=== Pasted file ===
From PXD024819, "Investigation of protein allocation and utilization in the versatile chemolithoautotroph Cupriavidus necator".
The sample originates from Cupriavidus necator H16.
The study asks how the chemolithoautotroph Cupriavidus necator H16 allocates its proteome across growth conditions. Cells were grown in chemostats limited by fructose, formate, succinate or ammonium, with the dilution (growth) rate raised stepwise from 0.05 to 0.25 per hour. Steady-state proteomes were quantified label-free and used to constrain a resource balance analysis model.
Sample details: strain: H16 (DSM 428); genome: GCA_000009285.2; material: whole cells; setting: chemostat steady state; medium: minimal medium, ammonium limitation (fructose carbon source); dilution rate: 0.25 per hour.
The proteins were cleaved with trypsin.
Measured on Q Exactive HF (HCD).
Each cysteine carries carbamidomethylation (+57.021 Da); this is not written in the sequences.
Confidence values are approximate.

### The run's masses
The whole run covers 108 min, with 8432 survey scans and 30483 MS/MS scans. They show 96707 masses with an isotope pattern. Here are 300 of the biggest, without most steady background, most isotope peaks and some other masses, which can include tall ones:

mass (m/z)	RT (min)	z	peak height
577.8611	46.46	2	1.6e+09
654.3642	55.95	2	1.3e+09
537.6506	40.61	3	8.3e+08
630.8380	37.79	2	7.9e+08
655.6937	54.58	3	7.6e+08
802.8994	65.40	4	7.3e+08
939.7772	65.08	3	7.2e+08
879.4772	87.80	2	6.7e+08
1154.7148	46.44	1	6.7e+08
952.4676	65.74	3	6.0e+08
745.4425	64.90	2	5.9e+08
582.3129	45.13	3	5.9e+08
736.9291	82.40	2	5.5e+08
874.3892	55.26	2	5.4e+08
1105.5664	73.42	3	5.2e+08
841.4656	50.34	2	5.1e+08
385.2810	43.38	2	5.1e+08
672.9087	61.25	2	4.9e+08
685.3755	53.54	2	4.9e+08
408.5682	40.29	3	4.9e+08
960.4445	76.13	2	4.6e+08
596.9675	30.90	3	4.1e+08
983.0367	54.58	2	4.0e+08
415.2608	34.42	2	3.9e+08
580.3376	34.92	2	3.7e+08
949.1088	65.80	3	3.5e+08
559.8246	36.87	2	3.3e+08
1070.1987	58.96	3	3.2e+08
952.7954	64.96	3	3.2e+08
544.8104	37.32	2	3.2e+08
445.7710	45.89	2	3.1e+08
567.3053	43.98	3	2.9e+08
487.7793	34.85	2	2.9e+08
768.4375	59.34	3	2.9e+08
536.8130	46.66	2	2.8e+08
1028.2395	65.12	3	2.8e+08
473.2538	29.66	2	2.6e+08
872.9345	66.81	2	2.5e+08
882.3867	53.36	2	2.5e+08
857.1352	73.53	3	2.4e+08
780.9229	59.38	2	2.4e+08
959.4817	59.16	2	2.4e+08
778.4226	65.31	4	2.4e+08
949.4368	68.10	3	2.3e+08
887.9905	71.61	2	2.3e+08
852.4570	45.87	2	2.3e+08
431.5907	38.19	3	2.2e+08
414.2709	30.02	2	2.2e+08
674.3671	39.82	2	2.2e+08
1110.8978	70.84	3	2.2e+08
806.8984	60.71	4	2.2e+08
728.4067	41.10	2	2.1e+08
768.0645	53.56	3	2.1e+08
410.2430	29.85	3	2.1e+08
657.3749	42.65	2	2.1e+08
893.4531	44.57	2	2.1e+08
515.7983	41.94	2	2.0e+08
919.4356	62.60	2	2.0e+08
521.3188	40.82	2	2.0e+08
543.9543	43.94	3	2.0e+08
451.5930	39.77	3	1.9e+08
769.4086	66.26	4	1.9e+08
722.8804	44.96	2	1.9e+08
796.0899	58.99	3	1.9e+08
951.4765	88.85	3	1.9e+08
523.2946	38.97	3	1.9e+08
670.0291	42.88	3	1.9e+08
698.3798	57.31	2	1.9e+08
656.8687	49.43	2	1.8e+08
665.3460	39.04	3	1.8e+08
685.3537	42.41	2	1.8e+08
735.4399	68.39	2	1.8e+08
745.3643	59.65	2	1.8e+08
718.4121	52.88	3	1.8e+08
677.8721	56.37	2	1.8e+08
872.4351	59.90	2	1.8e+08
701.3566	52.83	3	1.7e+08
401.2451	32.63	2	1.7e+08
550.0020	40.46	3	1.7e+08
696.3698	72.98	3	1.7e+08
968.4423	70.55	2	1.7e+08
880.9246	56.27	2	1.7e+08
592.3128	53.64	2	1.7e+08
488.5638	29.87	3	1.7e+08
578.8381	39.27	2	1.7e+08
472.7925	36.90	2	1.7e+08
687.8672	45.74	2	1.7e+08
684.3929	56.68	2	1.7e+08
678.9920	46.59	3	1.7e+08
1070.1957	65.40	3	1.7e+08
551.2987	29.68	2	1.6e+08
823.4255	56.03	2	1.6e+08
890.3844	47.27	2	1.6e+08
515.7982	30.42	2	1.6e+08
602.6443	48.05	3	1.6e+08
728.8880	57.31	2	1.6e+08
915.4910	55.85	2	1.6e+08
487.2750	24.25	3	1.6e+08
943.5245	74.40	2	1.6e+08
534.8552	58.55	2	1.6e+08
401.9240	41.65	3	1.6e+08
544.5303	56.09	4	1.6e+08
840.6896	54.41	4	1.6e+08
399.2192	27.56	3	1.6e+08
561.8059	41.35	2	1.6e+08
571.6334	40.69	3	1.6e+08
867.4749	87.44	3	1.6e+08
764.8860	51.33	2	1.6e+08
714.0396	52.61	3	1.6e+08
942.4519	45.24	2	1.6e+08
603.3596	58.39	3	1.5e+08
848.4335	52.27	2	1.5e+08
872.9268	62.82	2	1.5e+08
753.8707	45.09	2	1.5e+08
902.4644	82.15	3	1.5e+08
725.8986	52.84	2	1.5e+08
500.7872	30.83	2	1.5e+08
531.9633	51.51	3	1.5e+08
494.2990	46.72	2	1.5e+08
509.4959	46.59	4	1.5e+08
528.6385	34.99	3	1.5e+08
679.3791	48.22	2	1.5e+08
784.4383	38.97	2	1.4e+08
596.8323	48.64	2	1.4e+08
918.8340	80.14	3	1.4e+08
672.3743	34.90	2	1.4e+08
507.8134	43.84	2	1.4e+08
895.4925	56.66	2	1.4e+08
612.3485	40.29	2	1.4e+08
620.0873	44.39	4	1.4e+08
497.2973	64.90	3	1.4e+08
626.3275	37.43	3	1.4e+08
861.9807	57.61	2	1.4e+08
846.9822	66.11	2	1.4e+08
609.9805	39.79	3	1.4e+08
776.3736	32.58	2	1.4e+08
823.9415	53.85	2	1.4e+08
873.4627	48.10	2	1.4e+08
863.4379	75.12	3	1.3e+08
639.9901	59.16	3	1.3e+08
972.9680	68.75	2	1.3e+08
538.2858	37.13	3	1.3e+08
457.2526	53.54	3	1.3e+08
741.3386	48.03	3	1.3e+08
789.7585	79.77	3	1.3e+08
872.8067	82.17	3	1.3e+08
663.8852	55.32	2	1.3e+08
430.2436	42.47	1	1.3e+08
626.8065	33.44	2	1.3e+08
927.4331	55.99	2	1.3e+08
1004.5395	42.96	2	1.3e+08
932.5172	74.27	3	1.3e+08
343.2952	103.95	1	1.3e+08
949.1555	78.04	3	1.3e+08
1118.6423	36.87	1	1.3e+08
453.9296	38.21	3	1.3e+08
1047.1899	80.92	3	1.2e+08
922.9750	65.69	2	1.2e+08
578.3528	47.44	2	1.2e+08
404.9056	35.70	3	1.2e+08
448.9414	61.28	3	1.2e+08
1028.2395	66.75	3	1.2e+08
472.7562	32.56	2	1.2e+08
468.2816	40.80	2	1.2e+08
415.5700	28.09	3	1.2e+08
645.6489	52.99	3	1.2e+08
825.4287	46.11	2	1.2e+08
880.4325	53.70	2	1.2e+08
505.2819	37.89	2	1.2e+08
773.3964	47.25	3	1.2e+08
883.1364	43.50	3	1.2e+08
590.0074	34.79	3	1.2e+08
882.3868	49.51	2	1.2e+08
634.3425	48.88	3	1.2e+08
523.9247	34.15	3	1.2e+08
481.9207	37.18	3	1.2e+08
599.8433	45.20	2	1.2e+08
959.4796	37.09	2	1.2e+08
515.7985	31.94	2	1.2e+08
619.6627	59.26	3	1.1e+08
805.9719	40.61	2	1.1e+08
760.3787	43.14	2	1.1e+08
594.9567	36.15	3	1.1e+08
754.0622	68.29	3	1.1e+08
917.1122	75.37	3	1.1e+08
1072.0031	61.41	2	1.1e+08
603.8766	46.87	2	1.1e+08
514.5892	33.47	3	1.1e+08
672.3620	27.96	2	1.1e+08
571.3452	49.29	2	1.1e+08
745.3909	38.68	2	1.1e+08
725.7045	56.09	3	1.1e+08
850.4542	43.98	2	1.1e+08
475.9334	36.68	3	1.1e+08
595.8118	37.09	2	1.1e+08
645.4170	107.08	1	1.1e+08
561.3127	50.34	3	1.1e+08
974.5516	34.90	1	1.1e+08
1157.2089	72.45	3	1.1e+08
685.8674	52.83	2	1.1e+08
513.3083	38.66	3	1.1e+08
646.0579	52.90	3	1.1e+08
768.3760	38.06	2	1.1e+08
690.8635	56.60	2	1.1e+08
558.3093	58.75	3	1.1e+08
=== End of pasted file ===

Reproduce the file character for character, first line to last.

From PXD024819, "Investigation of protein allocation and utilization in the versatile chemolithoautotroph Cupriavidus necator".
The sample originates from Cupriavidus necator H16.
The study asks how the chemolithoautotroph Cupriavidus necator H16 allocates its proteome across growth conditions. Cells were grown in chemostats limited by fructose, formate, succinate or ammonium, with the dilution (growth) rate raised stepwise from 0.05 to 0.25 per hour. Steady-state proteomes were quantified label-free and used to constrain a resource balance analysis model.
Sample details: strain: H16 (DSM 428); genome: GCA_000009285.2; material: whole cells; setting: chemostat steady state; medium: minimal medium, ammonium limitation (fructose carbon source); dilution rate: 0.25 per hour.
The proteins were cleaved with trypsin.
Measured on Q Exactive HF (HCD).
Each cysteine carries carbamidomethylation (+57.021 Da); this is not written in the sequences.
Confidence values are approximate.

### The run's masses
The whole run covers 108 min, with 8432 survey scans and 30483 MS/MS scans. They show 96707 masses with an isotope pattern. Here are 300 of the biggest, without most steady background, most isotope peaks and some other masses, which can include tall ones:

mass (m/z)	RT (min)	z	peak height
577.8611	46.46	2	1.6e+09
654.3642	55.95	2	1.3e+09
537.6506	40.61	3	8.3e+08
630.8380	37.79	2	7.9e+08
655.6937	54.58	3	7.6e+08
802.8994	65.40	4	7.3e+08
939.7772	65.08	3	7.2e+08
879.4772	87.80	2	6.7e+08
1154.7148	46.44	1	6.7e+08
952.4676	65.74	3	6.0e+08
745.4425	64.90	2	5.9e+08
582.3129	45.13	3	5.9e+08
736.9291	82.40	2	5.5e+08
874.3892	55.26	2	5.4e+08
1105.5664	73.42	3	5.2e+08
841.4656	50.34	2	5.1e+08
385.2810	43.38	2	5.1e+08
672.9087	61.25	2	4.9e+08
685.3755	53.54	2	4.9e+08
408.5682	40.29	3	4.9e+08
960.4445	76.13	2	4.6e+08
596.9675	30.90	3	4.1e+08
983.0367	54.58	2	4.0e+08
415.2608	34.42	2	3.9e+08
580.3376	34.92	2	3.7e+08
949.1088	65.80	3	3.5e+08
559.8246	36.87	2	3.3e+08
1070.1987	58.96	3	3.2e+08
952.7954	64.96	3	3.2e+08
544.8104	37.32	2	3.2e+08
445.7710	45.89	2	3.1e+08
567.3053	43.98	3	2.9e+08
487.7793	34.85	2	2.9e+08
768.4375	59.34	3	2.9e+08
536.8130	46.66	2	2.8e+08
1028.2395	65.12	3	2.8e+08
473.2538	29.66	2	2.6e+08
872.9345	66.81	2	2.5e+08
882.3867	53.36	2	2.5e+08
857.1352	73.53	3	2.4e+08
780.9229	59.38	2	2.4e+08
959.4817	59.16	2	2.4e+08
778.4226	65.31	4	2.4e+08
949.4368	68.10	3	2.3e+08
887.9905	71.61	2	2.3e+08
852.4570	45.87	2	2.3e+08
431.5907	38.19	3	2.2e+08
414.2709	30.02	2	2.2e+08
674.3671	39.82	2	2.2e+08
1110.8978	70.84	3	2.2e+08
806.8984	60.71	4	2.2e+08
728.4067	41.10	2	2.1e+08
768.0645	53.56	3	2.1e+08
410.2430	29.85	3	2.1e+08
657.3749	42.65	2	2.1e+08
893.4531	44.57	2	2.1e+08
515.7983	41.94	2	2.0e+08
919.4356	62.60	2	2.0e+08
521.3188	40.82	2	2.0e+08
543.9543	43.94	3	2.0e+08
451.5930	39.77	3	1.9e+08
769.4086	66.26	4	1.9e+08
722.8804	44.96	2	1.9e+08
796.0899	58.99	3	1.9e+08
951.4765	88.85	3	1.9e+08
523.2946	38.97	3	1.9e+08
670.0291	42.88	3	1.9e+08
698.3798	57.31	2	1.9e+08
656.8687	49.43	2	1.8e+08
665.3460	39.04	3	1.8e+08
685.3537	42.41	2	1.8e+08
735.4399	68.39	2	1.8e+08
745.3643	59.65	2	1.8e+08
718.4121	52.88	3	1.8e+08
677.8721	56.37	2	1.8e+08
872.4351	59.90	2	1.8e+08
701.3566	52.83	3	1.7e+08
401.2451	32.63	2	1.7e+08
550.0020	40.46	3	1.7e+08
696.3698	72.98	3	1.7e+08
968.4423	70.55	2	1.7e+08
880.9246	56.27	2	1.7e+08
592.3128	53.64	2	1.7e+08
488.5638	29.87	3	1.7e+08
578.8381	39.27	2	1.7e+08
472.7925	36.90	2	1.7e+08
687.8672	45.74	2	1.7e+08
684.3929	56.68	2	1.7e+08
678.9920	46.59	3	1.7e+08
1070.1957	65.40	3	1.7e+08
551.2987	29.68	2	1.6e+08
823.4255	56.03	2	1.6e+08
890.3844	47.27	2	1.6e+08
515.7982	30.42	2	1.6e+08
602.6443	48.05	3	1.6e+08
728.8880	57.31	2	1.6e+08
915.4910	55.85	2	1.6e+08
487.2750	24.25	3	1.6e+08
943.5245	74.40	2	1.6e+08
534.8552	58.55	2	1.6e+08
401.9240	41.65	3	1.6e+08
544.5303	56.09	4	1.6e+08
840.6896	54.41	4	1.6e+08
399.2192	27.56	3	1.6e+08
561.8059	41.35	2	1.6e+08
571.6334	40.69	3	1.6e+08
867.4749	87.44	3	1.6e+08
764.8860	51.33	2	1.6e+08
714.0396	52.61	3	1.6e+08
942.4519	45.24	2	1.6e+08
603.3596	58.39	3	1.5e+08
848.4335	52.27	2	1.5e+08
872.9268	62.82	2	1.5e+08
753.8707	45.09	2	1.5e+08
902.4644	82.15	3	1.5e+08
725.8986	52.84	2	1.5e+08
500.7872	30.83	2	1.5e+08
531.9633	51.51	3	1.5e+08
494.2990	46.72	2	1.5e+08
509.4959	46.59	4	1.5e+08
528.6385	34.99	3	1.5e+08
679.3791	48.22	2	1.5e+08
784.4383	38.97	2	1.4e+08
596.8323	48.64	2	1.4e+08
918.8340	80.14	3	1.4e+08
672.3743	34.90	2	1.4e+08
507.8134	43.84	2	1.4e+08
895.4925	56.66	2	1.4e+08
612.3485	40.29	2	1.4e+08
620.0873	44.39	4	1.4e+08
497.2973	64.90	3	1.4e+08
626.3275	37.43	3	1.4e+08
861.9807	57.61	2	1.4e+08
846.9822	66.11	2	1.4e+08
609.9805	39.79	3	1.4e+08
776.3736	32.58	2	1.4e+08
823.9415	53.85	2	1.4e+08
873.4627	48.10	2	1.4e+08
863.4379	75.12	3	1.3e+08
639.9901	59.16	3	1.3e+08
972.9680	68.75	2	1.3e+08
538.2858	37.13	3	1.3e+08
457.2526	53.54	3	1.3e+08
741.3386	48.03	3	1.3e+08
789.7585	79.77	3	1.3e+08
872.8067	82.17	3	1.3e+08
663.8852	55.32	2	1.3e+08
430.2436	42.47	1	1.3e+08
626.8065	33.44	2	1.3e+08
927.4331	55.99	2	1.3e+08
1004.5395	42.96	2	1.3e+08
932.5172	74.27	3	1.3e+08
343.2952	103.95	1	1.3e+08
949.1555	78.04	3	1.3e+08
1118.6423	36.87	1	1.3e+08
453.9296	38.21	3	1.3e+08
1047.1899	80.92	3	1.2e+08
922.9750	65.69	2	1.2e+08
578.3528	47.44	2	1.2e+08
404.9056	35.70	3	1.2e+08
448.9414	61.28	3	1.2e+08
1028.2395	66.75	3	1.2e+08
472.7562	32.56	2	1.2e+08
468.2816	40.80	2	1.2e+08
415.5700	28.09	3	1.2e+08
645.6489	52.99	3	1.2e+08
825.4287	46.11	2	1.2e+08
880.4325	53.70	2	1.2e+08
505.2819	37.89	2	1.2e+08
773.3964	47.25	3	1.2e+08
883.1364	43.50	3	1.2e+08
590.0074	34.79	3	1.2e+08
882.3868	49.51	2	1.2e+08
634.3425	48.88	3	1.2e+08
523.9247	34.15	3	1.2e+08
481.9207	37.18	3	1.2e+08
599.8433	45.20	2	1.2e+08
959.4796	37.09	2	1.2e+08
515.7985	31.94	2	1.2e+08
619.6627	59.26	3	1.1e+08
805.9719	40.61	2	1.1e+08
760.3787	43.14	2	1.1e+08
594.9567	36.15	3	1.1e+08
754.0622	68.29	3	1.1e+08
917.1122	75.37	3	1.1e+08
1072.0031	61.41	2	1.1e+08
603.8766	46.87	2	1.1e+08
514.5892	33.47	3	1.1e+08
672.3620	27.96	2	1.1e+08
571.3452	49.29	2	1.1e+08
745.3909	38.68	2	1.1e+08
725.7045	56.09	3	1.1e+08
850.4542	43.98	2	1.1e+08
475.9334	36.68	3	1.1e+08
595.8118	37.09	2	1.1e+08
645.4170	107.08	1	1.1e+08
561.3127	50.34	3	1.1e+08
974.5516	34.90	1	1.1e+08
1157.2089	72.45	3	1.1e+08
685.8674	52.83	2	1.1e+08
513.3083	38.66	3	1.1e+08
646.0579	52.90	3	1.1e+08
768.3760	38.06	2	1.1e+08
690.8635	56.60	2	1.1e+08
558.3093	58.75	3	1.1e+08